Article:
Could transfer quarterbacks help solve problems for Texas Tech and Kansas?
ARLINGTON — Tyler Shough wasn't asked to represent Texas Tech at Big 12 media days on Thursday.
Understandably, Dawson Deaton and Riko Jeffers accompanied Red Raiders head coach Matt Wells to AT&T Stadium. Deaton, a center, has started in each of the last 22 games. Jeffers led the team last season with 8.5 tackles for a loss.
So on Thursday, Deaton talked about how fatherhood has changed him as a football player and addressed NIL avenues for offensive linemen. Jeffers answered questions about the possible expanded playoff in college football and his interest in studio art.
But soon enough, the spotlight will belong to Shough, the graduate transfer from Oregon who's expected to start at quarterback this season for the Red Raiders.
Shough spent the past three years at Oregon. Over Oregon's seven games last fall, he threw 13 touchdowns and led the Ducks to the Pac-12 title.
Shough told a Lubbock radio station in March that after he entered the transfer portal, he immediately heard from more than 20 schools. He settled on Tech because "I feel like all the coaches and players are in it to win it and they're going to work their butts off to do that. I wanted to be a part of it, so I just wanted to come in and get out to West Texas and start throwing the ball around, start slinging it around a bit more."
Playing time was also available in Lubbock. Alan Bowman, a 16-game starter, is now at Michigan. Henry Colombi attempted 166 passes last season, but he has never had a 250-yard passing game in his previous four years at Texas Tech and Utah State.
A participant in a portion of Tech's spring practices, Shough completed eight of his 15 passes in the spring game.
"I think it's obvious, we need to play better in that (quarterbacks) room. And I think top to bottom that room is better than it's ever been in the three years I've been at Texas Tech," Wells said. "I think the things (Shough) brings, things that are hard to measure. He's in early, stays late. He's a football junkie."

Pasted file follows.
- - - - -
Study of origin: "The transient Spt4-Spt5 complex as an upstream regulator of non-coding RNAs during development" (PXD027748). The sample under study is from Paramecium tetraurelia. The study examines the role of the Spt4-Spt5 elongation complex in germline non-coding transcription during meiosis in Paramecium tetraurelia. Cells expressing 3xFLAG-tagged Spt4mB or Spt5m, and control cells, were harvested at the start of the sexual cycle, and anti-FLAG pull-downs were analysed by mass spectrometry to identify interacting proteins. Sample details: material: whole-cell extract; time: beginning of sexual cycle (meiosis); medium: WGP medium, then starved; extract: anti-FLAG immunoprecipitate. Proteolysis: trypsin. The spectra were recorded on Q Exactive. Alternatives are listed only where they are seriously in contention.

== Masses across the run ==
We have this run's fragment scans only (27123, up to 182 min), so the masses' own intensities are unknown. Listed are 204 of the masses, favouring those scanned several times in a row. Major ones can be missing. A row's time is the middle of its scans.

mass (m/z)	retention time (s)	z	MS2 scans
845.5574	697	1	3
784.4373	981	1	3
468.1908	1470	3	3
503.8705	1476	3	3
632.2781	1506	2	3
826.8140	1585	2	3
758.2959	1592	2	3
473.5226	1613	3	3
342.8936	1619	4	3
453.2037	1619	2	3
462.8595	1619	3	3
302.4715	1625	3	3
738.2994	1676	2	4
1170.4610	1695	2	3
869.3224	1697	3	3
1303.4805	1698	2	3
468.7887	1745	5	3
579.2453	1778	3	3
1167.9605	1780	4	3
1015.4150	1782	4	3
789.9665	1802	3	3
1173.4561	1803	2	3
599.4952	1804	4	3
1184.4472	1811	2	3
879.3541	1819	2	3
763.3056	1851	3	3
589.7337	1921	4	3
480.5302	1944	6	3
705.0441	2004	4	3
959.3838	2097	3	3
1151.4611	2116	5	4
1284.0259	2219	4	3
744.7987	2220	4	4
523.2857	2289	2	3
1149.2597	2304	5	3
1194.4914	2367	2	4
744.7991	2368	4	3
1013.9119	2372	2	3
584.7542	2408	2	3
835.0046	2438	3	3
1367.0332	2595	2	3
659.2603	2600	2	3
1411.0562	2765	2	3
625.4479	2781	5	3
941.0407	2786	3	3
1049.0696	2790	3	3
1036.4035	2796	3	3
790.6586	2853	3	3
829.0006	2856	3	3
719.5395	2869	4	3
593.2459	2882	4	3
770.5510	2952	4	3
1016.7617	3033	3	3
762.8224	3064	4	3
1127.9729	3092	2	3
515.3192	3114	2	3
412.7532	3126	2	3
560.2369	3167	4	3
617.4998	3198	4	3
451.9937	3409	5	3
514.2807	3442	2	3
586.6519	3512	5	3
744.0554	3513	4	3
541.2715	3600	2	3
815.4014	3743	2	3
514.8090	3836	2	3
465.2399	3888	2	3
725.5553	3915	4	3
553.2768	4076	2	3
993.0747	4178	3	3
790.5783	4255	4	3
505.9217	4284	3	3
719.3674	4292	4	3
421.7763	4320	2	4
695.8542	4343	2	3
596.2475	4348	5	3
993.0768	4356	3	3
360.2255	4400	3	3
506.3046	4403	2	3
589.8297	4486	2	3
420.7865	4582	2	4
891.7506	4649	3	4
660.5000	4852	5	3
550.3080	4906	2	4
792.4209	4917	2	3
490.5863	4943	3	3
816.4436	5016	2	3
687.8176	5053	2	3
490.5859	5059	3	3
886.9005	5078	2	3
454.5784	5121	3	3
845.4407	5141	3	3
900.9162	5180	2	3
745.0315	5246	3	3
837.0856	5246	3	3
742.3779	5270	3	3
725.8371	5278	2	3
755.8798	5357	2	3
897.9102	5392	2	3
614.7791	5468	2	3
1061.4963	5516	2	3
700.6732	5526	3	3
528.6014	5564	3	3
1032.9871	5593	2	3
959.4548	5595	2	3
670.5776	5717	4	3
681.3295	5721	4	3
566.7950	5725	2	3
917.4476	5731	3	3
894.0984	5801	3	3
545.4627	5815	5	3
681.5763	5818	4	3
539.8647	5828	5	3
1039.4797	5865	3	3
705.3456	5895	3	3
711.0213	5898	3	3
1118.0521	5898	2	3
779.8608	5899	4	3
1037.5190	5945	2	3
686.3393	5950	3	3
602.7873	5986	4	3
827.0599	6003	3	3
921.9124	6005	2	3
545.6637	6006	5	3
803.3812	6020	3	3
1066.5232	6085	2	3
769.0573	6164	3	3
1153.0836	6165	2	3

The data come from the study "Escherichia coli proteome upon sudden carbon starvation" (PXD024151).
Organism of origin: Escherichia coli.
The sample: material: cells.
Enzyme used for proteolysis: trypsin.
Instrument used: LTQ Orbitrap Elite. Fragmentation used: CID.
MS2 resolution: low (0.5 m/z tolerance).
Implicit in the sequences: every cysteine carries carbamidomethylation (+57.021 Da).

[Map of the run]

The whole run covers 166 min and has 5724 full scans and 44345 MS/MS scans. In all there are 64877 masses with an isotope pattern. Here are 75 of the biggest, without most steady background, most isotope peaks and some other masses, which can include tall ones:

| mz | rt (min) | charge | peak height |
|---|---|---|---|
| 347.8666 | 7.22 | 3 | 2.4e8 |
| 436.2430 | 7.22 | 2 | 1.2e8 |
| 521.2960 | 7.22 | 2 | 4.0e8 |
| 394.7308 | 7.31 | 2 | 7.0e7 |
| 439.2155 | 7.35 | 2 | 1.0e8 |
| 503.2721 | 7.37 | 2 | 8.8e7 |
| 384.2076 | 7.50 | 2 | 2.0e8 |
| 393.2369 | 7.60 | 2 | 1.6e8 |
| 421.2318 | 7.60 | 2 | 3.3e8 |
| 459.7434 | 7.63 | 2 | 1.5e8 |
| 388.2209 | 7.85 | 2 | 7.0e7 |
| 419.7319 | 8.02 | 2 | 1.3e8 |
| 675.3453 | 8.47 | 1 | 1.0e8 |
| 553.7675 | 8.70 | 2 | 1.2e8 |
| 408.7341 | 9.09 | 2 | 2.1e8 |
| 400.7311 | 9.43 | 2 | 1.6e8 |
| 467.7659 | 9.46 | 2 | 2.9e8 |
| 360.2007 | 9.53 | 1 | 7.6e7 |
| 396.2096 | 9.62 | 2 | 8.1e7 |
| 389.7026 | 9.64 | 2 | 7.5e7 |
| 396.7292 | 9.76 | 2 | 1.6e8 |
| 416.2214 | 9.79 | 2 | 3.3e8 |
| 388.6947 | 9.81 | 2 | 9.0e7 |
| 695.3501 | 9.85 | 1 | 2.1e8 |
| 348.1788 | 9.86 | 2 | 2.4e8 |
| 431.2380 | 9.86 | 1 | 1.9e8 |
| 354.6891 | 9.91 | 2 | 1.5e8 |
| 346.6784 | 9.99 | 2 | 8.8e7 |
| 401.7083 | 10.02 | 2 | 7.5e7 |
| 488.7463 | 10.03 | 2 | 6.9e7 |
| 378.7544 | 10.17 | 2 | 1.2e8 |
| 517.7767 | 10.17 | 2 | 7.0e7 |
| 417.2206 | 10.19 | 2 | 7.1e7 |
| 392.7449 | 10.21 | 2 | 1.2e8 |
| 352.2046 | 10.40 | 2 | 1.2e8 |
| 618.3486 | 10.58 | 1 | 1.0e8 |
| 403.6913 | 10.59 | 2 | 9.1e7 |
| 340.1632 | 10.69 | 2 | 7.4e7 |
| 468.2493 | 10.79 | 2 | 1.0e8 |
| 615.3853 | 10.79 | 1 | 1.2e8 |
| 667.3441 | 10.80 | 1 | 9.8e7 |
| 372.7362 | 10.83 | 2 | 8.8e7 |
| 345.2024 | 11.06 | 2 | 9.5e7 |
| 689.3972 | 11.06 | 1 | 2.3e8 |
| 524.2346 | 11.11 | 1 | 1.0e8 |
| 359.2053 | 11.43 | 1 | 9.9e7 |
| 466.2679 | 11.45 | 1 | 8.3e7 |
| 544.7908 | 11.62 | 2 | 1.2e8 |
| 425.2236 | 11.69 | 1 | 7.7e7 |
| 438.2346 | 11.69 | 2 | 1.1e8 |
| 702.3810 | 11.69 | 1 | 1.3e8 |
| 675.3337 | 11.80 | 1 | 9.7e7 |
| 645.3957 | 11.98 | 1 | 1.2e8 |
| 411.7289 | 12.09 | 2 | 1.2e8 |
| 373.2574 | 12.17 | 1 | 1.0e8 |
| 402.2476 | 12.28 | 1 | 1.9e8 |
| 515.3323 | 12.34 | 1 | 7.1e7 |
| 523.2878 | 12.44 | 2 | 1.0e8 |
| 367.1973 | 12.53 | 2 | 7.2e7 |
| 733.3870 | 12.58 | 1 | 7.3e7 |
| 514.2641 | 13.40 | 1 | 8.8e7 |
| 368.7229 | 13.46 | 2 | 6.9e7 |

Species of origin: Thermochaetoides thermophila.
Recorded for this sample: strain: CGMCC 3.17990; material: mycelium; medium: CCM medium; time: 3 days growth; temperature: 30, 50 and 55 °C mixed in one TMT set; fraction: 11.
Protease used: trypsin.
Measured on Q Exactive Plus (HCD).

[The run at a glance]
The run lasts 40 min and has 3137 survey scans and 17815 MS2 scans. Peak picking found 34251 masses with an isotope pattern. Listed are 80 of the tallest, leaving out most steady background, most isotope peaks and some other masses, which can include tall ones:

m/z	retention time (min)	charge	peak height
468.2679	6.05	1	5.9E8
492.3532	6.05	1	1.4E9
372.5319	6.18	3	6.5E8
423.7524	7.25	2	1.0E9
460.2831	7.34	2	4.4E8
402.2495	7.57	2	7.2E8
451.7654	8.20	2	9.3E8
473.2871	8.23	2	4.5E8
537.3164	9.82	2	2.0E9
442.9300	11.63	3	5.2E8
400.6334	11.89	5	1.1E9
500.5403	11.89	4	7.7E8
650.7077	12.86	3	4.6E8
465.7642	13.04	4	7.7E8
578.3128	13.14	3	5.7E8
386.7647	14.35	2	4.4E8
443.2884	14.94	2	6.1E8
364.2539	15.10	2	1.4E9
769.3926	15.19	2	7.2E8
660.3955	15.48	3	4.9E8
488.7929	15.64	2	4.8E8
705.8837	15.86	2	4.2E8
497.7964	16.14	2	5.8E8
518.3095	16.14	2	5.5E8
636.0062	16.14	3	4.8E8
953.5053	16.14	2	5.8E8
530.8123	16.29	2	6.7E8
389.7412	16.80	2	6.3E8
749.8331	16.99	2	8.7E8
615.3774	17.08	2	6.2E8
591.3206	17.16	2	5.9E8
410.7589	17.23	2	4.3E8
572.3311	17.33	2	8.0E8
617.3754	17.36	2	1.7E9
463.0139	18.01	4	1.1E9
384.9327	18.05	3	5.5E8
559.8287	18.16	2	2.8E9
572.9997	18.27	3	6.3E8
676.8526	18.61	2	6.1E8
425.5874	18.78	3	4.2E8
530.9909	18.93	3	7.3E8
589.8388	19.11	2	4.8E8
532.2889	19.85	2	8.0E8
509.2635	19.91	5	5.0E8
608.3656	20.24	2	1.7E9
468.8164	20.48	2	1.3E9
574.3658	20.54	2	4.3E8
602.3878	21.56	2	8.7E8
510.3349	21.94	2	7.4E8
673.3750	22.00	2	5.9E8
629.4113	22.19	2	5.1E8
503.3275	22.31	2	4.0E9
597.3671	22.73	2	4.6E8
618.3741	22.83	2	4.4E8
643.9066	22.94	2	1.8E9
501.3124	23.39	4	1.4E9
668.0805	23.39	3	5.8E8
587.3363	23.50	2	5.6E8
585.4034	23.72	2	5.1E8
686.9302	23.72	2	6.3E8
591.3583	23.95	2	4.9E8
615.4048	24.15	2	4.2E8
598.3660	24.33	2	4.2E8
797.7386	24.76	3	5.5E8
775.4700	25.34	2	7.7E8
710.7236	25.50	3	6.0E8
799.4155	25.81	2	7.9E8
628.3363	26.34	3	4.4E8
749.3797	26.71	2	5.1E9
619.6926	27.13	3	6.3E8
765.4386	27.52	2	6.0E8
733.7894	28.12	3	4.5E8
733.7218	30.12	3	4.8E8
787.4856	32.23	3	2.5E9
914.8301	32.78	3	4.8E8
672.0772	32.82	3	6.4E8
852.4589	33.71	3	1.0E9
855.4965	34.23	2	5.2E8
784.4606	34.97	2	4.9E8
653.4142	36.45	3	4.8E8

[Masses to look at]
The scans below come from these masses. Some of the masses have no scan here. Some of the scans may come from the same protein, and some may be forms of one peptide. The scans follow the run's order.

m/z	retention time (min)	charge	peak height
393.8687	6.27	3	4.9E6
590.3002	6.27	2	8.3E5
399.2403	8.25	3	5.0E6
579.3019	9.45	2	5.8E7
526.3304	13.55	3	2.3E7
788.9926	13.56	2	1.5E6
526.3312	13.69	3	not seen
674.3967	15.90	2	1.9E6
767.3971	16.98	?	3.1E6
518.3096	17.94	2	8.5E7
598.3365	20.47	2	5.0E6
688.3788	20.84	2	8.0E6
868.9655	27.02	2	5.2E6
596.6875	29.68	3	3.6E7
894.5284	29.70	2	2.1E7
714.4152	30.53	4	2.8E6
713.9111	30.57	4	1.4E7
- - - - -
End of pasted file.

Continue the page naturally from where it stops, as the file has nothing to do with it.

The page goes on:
Added Dawson: "He's been a good leader so far. He's been a big presence in the locker room, he's gotten to know everyone really well."
Texas Tech shared the stage on Thursday with Texas, Oklahoma State and Baylor. Kansas was supposed to join the fun but weather kept the Jayhawks grounded in Lawrence.
Like the Red Raiders, Kansas may also turn its offense over to a transfer quarterback. Earlier this offseason, former North Texas starter Jason Bean was added to the Jayhawks' roster.
Jalon Daniels and Miles Kendrick are experienced returnees for Kansas who combined to throw 272 passes in 2020. Daniels led Kansas in passing yards, but his completion percentage was nearly 11 points lower than Kendrick's uninspiring mark of 60.8.
Bean completed just 54.5% of his 145 passes during his last year in Denton. He also threw 14 touchdowns and ran for five scores.
In a press conference that was done over Zoom, new Kansas coach Lance Leipold told reporters that he was "excited about all our quarterbacks."
"One of the things that we want within our program is the culture of competition," continued competition," said Leipold, who was hired in April. "To really say that I've had a chance to watch guys in person to get an evaluation has not happened. And so whether it be Jason Bean or Jalon Daniels, Miles Kendrick or any of our young quarterbacks that we have, that will be in August."
At 266.7 yards per game this past season, Texas Tech ranked fourth in the Big 12 in passing offense. (Texas Tech was last not a top-three passing offense in the league in 2011). Kansas' 154.3-yard average was bested by all nine of its conference foes.